One may question whether the notion of qiyun (spirit consonance) initially proposed by Xie He (active 500–535?) in his six laws of Chinese painting and inherited by Zhang Yanyuan (815–875) significantly differs from the notion of qiyun applied by the 10th-century master and theorist Jing Hao (active in the 10th-century), further developed by the Northern Song art historian and connoisseur Guo Ruoxu (ca. 1080) and the early Yuan connoisseur and critic Tang Hou (active around the late 13th century and the early 14th century) in the context of landscape painting as a dominant genre from the 10th century to the 14th century. In this paper, I attempt to argue against the objection to a possible comprehensive notion of qiyun. By examining the notion of qiyun developed by three influential critics Jing Hao, Guo Ruoxu, and Tang Hou, we will see that although there are differences between Xie He and later critics regarding the notion of qiyun, there are also important correspondences. We will see that behind an invisible thread linking them in adopting the same terminology of qiyun, it appears reasonable to seek an understanding of qiyun based on this thread and common grounds between them and justify a continuity of the legacy of a comprehensive notion of qiyun in the context of landscape painting.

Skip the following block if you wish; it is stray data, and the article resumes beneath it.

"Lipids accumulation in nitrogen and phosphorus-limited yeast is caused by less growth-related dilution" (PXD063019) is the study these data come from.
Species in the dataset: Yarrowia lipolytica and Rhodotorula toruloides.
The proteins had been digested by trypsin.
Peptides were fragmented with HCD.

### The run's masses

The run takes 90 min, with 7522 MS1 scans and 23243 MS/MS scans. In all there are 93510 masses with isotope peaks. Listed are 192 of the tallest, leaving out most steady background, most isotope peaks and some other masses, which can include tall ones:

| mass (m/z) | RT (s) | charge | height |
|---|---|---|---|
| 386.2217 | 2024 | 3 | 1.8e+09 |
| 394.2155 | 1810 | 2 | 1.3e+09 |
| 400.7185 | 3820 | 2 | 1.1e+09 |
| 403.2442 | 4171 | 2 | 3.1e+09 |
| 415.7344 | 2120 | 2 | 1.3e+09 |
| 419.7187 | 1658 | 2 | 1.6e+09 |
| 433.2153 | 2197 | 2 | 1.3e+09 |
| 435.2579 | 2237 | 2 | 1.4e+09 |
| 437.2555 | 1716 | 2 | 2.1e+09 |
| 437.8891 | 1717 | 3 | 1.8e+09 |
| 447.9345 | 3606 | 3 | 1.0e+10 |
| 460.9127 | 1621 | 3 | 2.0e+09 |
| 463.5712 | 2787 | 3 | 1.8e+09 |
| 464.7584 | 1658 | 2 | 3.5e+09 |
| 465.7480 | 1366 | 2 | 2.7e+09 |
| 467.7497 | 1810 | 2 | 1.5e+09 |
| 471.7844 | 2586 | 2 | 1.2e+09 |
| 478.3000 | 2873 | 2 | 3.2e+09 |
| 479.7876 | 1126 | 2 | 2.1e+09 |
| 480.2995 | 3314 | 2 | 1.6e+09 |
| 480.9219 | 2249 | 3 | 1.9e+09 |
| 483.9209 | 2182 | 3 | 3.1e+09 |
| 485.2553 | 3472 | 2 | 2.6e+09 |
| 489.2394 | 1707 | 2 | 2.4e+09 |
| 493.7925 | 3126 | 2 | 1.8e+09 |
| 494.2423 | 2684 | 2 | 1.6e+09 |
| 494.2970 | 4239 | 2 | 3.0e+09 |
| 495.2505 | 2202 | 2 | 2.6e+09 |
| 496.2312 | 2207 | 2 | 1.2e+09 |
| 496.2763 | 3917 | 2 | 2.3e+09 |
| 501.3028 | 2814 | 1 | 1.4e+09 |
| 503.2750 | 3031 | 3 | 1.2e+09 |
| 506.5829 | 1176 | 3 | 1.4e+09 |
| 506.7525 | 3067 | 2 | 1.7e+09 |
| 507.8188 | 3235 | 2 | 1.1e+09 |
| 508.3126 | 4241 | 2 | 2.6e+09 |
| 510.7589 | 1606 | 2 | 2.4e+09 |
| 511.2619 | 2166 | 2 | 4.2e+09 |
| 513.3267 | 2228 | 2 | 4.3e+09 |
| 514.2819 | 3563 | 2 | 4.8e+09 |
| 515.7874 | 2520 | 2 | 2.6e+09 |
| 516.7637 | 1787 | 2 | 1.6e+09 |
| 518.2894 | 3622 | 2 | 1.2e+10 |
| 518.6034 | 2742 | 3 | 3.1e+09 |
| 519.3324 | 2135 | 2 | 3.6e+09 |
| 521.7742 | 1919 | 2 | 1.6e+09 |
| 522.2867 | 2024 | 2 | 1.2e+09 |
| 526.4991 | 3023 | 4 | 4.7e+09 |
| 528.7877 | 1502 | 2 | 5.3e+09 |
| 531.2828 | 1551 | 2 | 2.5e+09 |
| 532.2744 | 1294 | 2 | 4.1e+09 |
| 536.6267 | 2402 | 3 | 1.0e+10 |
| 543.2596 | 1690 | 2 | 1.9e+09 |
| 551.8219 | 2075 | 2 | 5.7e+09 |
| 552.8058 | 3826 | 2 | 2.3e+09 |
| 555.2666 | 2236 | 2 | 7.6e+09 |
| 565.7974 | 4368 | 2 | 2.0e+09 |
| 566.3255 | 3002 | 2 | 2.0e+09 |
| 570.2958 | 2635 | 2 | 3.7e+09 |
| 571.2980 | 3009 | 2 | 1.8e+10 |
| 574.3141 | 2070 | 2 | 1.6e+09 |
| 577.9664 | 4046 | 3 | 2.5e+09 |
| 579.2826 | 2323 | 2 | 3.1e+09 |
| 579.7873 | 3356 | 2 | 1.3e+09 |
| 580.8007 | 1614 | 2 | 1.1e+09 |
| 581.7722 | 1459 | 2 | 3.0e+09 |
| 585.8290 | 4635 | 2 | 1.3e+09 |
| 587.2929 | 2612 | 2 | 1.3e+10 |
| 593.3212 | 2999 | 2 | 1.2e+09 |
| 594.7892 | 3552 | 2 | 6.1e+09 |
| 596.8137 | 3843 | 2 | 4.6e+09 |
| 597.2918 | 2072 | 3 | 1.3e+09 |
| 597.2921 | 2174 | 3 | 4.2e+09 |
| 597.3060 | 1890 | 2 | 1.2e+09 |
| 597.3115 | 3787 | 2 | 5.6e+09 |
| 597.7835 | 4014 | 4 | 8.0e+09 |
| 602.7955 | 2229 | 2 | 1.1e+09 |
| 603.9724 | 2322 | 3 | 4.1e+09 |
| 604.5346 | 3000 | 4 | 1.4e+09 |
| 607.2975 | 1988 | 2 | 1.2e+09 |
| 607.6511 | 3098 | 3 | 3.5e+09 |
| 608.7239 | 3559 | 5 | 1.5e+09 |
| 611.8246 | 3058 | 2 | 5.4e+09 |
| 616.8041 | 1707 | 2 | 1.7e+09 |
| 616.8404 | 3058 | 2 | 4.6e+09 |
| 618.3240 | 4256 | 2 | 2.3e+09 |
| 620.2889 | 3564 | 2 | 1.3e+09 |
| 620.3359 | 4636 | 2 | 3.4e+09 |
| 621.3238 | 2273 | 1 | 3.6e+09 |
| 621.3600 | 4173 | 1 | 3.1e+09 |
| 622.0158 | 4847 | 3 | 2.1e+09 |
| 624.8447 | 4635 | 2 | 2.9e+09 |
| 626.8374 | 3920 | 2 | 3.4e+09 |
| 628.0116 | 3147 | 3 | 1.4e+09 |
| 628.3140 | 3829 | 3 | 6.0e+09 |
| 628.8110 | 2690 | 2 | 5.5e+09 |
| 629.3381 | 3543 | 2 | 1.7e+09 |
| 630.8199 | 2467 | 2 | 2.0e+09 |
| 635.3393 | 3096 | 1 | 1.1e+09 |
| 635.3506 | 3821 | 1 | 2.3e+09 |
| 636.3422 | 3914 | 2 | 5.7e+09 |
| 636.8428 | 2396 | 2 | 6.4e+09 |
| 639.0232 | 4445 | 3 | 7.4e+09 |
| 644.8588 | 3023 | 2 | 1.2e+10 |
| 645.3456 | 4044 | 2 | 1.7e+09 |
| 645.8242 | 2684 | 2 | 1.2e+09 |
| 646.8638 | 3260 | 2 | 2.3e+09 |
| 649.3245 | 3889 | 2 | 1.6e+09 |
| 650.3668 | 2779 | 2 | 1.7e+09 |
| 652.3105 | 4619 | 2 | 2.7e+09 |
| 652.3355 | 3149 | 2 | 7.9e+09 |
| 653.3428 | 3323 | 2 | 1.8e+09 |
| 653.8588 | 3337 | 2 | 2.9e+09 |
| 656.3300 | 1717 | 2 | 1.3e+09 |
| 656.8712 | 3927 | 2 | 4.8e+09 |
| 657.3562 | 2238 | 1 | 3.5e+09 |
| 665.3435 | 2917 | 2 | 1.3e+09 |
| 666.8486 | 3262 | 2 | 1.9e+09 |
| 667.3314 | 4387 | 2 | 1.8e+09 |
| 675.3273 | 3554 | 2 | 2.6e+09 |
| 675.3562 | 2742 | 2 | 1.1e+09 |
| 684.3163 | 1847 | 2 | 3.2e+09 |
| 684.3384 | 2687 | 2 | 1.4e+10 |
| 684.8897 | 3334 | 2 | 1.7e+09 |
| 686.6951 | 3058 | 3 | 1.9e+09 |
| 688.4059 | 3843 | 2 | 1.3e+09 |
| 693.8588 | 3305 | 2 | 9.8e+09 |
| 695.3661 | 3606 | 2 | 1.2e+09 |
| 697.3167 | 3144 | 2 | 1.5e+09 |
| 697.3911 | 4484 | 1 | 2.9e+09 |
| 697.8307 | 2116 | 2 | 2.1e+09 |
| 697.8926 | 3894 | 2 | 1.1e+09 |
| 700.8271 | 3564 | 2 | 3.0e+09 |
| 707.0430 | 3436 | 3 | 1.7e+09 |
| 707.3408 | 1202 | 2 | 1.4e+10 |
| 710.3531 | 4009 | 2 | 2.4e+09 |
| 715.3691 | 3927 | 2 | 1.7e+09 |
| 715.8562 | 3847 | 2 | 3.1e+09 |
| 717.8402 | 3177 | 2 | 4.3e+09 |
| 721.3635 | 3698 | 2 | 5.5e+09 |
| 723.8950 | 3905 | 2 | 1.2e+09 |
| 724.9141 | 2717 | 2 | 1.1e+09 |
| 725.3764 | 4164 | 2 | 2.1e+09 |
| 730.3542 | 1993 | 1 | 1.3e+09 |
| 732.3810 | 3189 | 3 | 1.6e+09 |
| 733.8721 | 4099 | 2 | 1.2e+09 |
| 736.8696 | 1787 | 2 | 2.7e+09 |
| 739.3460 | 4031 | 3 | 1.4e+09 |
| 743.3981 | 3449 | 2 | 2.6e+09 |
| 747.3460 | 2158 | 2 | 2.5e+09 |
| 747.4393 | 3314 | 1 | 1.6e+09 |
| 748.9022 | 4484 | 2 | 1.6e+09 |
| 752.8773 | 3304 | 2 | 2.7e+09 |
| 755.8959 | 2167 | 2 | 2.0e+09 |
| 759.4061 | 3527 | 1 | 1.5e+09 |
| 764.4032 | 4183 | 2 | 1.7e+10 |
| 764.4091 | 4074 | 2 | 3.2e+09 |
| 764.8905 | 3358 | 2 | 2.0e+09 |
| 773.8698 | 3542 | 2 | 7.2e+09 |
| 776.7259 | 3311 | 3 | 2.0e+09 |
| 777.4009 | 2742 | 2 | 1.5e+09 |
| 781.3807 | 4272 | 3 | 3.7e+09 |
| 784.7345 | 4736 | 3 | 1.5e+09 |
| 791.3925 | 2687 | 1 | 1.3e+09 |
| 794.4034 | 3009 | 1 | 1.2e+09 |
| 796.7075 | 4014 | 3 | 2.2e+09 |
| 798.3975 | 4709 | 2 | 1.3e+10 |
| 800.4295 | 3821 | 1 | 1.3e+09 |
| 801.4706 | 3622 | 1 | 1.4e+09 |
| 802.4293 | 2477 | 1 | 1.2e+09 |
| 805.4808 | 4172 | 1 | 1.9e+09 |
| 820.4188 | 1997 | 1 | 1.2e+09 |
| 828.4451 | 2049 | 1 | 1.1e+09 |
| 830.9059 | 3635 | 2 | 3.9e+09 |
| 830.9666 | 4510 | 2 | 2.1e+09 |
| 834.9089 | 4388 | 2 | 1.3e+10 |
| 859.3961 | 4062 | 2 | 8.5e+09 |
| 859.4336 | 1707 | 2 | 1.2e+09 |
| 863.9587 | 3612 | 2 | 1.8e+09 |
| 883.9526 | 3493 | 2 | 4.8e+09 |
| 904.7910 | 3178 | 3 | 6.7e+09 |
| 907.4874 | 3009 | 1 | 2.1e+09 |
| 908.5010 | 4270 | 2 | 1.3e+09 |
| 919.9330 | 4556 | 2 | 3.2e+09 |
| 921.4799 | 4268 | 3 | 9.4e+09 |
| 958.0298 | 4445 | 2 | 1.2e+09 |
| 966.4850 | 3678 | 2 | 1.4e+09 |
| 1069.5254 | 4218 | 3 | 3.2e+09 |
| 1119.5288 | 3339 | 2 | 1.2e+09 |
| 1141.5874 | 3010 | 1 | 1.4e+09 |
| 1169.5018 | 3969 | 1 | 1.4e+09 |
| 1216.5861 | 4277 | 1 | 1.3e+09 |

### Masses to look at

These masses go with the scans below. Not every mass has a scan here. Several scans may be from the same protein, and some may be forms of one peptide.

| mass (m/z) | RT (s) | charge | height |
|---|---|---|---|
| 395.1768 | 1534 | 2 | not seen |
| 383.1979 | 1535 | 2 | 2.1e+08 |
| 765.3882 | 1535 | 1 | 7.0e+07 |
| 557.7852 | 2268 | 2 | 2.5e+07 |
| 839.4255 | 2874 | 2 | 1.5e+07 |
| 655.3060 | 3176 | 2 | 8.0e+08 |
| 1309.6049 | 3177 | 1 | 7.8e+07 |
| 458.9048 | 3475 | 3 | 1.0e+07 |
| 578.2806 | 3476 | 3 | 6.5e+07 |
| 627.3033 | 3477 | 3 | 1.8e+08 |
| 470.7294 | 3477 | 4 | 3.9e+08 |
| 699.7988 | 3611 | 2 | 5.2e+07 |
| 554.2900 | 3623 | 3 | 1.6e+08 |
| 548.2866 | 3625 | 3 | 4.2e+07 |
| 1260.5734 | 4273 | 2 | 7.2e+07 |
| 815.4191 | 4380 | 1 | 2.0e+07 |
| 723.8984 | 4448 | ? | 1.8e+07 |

Freerk Heule, “Huang Shen and His Innovation in Portraiture”

The non-scholar painter Huang Shen (黃慎, 1687–1772) from Yangzhou painted initially on request both Ming-style landscapes or colourful flowers-with-a-poem to make a living. In traditional landscapes, only miniature figures could be discerned and the iconography of painting an Emperor or elite people was petrified—without personality. Identity was represented with colours and paraphernalia of rank, not facial expression. Huang found a new way for ‘portraiture’ of figures in real-life situations, with frowning eyebrows, mad hat or strange body posture. It was not done to paint old men with fresh girls or naughty children. What were the sources for this revolutionary change?